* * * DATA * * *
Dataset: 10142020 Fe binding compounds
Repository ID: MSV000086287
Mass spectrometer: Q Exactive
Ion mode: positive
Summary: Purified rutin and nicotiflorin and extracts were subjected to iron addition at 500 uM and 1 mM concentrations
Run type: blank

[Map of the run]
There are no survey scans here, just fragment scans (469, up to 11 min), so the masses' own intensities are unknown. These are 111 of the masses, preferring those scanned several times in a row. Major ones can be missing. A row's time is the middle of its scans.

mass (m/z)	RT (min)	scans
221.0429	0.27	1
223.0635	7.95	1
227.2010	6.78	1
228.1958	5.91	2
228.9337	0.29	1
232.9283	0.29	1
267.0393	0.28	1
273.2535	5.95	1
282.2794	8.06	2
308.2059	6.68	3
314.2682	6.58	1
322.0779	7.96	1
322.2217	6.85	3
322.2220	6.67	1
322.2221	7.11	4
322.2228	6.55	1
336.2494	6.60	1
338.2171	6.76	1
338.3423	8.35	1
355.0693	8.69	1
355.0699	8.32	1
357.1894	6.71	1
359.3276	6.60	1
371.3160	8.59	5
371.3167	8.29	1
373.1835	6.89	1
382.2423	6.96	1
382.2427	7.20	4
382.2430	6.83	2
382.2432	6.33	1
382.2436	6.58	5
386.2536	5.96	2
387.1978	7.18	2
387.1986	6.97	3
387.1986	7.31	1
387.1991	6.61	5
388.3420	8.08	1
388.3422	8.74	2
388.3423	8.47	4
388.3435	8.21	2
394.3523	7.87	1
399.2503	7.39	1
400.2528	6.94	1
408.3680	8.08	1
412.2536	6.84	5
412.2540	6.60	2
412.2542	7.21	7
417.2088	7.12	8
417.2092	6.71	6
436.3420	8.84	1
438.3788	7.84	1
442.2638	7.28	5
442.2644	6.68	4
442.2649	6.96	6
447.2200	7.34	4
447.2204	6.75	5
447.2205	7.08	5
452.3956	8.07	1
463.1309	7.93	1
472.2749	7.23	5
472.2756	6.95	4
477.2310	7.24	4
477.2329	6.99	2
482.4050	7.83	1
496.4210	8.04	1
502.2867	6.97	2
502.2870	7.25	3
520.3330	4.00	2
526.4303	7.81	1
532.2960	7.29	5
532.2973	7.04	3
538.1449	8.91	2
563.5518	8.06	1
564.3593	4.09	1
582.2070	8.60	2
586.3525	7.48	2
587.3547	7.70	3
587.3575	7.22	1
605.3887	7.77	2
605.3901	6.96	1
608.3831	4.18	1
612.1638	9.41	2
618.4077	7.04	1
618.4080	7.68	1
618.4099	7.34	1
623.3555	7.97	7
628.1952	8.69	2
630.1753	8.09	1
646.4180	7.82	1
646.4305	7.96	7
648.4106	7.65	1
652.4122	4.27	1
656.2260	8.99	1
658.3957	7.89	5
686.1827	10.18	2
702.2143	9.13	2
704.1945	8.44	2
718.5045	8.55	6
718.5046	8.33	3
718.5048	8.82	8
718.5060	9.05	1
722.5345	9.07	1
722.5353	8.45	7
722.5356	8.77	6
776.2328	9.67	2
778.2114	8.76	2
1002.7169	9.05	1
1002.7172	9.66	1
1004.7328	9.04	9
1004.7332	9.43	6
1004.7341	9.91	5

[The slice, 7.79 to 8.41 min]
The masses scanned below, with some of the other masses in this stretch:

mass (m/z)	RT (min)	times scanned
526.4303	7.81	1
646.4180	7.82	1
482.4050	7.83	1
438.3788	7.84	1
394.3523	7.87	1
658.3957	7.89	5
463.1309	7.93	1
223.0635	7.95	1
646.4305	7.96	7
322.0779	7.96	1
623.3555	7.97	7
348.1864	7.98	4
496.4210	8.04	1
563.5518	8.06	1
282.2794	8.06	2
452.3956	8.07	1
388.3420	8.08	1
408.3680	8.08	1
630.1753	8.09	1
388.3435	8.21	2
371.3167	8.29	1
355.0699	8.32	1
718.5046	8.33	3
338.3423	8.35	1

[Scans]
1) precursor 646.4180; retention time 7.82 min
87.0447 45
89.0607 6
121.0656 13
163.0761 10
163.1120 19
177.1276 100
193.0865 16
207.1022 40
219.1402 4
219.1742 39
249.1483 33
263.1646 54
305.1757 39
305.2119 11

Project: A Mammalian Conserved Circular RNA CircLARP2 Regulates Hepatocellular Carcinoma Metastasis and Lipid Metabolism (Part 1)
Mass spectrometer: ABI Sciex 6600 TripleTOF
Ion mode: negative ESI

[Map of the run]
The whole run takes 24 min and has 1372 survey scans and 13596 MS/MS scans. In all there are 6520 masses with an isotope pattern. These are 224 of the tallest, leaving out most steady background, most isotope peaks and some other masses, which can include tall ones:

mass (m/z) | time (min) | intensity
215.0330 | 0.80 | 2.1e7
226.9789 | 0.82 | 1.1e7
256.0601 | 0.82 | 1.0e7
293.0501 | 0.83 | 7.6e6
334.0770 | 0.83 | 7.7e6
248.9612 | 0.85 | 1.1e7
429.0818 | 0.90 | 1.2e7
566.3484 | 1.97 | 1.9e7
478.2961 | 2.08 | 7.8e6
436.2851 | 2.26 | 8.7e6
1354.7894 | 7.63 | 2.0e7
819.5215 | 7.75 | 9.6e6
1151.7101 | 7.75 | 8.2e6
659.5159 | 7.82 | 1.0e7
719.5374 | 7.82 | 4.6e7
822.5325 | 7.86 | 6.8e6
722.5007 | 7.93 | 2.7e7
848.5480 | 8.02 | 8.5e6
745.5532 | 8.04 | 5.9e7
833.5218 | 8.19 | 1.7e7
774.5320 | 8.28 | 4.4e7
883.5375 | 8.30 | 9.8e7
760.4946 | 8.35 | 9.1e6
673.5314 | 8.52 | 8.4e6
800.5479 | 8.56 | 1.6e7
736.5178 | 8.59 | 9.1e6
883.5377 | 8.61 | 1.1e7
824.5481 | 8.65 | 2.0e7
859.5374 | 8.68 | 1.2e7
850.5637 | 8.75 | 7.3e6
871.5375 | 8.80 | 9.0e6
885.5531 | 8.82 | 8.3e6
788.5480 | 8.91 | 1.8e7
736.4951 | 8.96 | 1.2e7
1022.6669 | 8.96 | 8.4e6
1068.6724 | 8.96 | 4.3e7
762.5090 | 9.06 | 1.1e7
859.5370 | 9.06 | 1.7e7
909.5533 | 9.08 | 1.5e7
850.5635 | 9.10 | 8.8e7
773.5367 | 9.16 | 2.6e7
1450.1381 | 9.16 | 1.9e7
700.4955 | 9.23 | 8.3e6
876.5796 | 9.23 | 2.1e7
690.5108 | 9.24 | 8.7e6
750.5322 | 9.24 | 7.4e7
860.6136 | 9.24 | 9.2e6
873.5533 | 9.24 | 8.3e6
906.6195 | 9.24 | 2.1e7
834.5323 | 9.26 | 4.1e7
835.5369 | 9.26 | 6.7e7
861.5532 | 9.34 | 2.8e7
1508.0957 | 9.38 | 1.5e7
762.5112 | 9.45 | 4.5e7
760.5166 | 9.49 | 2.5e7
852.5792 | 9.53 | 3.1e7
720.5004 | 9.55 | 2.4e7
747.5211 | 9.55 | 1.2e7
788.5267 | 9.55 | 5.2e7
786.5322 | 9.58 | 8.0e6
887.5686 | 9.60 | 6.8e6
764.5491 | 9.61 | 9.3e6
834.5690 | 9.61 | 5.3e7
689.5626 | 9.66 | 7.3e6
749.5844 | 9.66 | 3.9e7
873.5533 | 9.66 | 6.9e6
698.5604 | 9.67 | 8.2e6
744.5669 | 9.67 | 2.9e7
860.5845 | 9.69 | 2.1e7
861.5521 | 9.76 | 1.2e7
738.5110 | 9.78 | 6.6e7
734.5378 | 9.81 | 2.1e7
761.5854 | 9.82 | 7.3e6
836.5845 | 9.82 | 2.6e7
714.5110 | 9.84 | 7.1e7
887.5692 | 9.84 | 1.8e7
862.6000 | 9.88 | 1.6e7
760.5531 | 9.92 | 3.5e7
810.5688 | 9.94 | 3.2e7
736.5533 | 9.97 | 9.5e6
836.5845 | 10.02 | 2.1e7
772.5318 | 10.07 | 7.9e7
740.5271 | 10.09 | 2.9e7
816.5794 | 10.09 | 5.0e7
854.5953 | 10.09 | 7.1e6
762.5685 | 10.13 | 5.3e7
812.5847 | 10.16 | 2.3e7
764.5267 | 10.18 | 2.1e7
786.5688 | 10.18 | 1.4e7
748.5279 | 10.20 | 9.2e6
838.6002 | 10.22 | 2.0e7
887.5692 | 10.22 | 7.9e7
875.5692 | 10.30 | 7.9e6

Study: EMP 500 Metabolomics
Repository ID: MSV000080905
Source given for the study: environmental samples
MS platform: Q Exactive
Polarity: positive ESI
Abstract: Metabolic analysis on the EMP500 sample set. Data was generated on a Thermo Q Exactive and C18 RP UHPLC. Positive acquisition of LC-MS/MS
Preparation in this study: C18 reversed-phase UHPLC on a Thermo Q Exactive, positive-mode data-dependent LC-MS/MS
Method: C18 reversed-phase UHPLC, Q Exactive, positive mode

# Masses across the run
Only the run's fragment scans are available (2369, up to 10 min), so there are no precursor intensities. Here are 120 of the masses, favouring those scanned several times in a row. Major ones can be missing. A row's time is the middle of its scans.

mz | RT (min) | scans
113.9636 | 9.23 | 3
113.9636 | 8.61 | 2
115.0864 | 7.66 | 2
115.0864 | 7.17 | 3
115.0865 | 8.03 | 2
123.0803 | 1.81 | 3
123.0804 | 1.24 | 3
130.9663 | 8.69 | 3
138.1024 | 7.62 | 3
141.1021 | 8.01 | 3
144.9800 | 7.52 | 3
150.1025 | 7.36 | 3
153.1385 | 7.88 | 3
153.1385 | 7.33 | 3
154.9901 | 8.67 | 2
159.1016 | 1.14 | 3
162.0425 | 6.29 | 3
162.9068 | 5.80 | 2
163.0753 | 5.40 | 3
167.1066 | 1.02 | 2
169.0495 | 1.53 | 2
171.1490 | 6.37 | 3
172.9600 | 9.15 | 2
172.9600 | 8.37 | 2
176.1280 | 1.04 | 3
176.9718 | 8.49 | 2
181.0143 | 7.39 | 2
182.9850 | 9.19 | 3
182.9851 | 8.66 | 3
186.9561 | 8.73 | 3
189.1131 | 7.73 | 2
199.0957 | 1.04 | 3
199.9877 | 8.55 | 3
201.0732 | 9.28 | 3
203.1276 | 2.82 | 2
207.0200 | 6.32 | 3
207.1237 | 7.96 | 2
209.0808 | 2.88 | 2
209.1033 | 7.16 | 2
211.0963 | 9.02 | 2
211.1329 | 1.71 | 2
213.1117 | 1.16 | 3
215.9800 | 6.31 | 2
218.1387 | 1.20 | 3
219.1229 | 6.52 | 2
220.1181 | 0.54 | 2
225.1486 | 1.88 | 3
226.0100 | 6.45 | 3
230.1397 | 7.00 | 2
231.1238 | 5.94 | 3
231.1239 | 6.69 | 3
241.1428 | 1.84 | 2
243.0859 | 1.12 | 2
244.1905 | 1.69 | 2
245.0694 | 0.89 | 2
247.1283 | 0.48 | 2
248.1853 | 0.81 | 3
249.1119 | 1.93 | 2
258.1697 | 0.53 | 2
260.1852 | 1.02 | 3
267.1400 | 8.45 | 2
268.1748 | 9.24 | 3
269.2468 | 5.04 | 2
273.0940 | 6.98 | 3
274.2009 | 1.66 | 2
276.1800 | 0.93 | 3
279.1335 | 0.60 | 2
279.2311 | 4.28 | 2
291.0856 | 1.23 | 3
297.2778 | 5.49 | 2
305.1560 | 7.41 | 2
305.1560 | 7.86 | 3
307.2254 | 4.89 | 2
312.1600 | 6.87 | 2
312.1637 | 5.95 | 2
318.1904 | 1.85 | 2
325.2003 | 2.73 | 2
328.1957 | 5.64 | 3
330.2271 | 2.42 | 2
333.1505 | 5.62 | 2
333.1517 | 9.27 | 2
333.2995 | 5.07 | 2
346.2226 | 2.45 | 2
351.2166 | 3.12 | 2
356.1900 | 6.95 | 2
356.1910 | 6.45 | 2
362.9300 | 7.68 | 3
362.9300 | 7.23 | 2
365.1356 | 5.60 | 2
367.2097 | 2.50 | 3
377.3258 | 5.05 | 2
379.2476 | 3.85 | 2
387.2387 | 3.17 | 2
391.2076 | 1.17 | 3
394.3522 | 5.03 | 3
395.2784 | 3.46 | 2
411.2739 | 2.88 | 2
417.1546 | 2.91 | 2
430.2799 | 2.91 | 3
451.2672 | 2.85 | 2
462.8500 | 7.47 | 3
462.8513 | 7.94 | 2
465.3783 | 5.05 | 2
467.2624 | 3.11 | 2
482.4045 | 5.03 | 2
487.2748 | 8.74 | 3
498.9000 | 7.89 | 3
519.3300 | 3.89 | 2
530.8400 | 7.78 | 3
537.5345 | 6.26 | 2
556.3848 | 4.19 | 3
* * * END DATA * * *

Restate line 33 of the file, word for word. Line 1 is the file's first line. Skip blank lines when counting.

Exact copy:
371.3160	8.59	5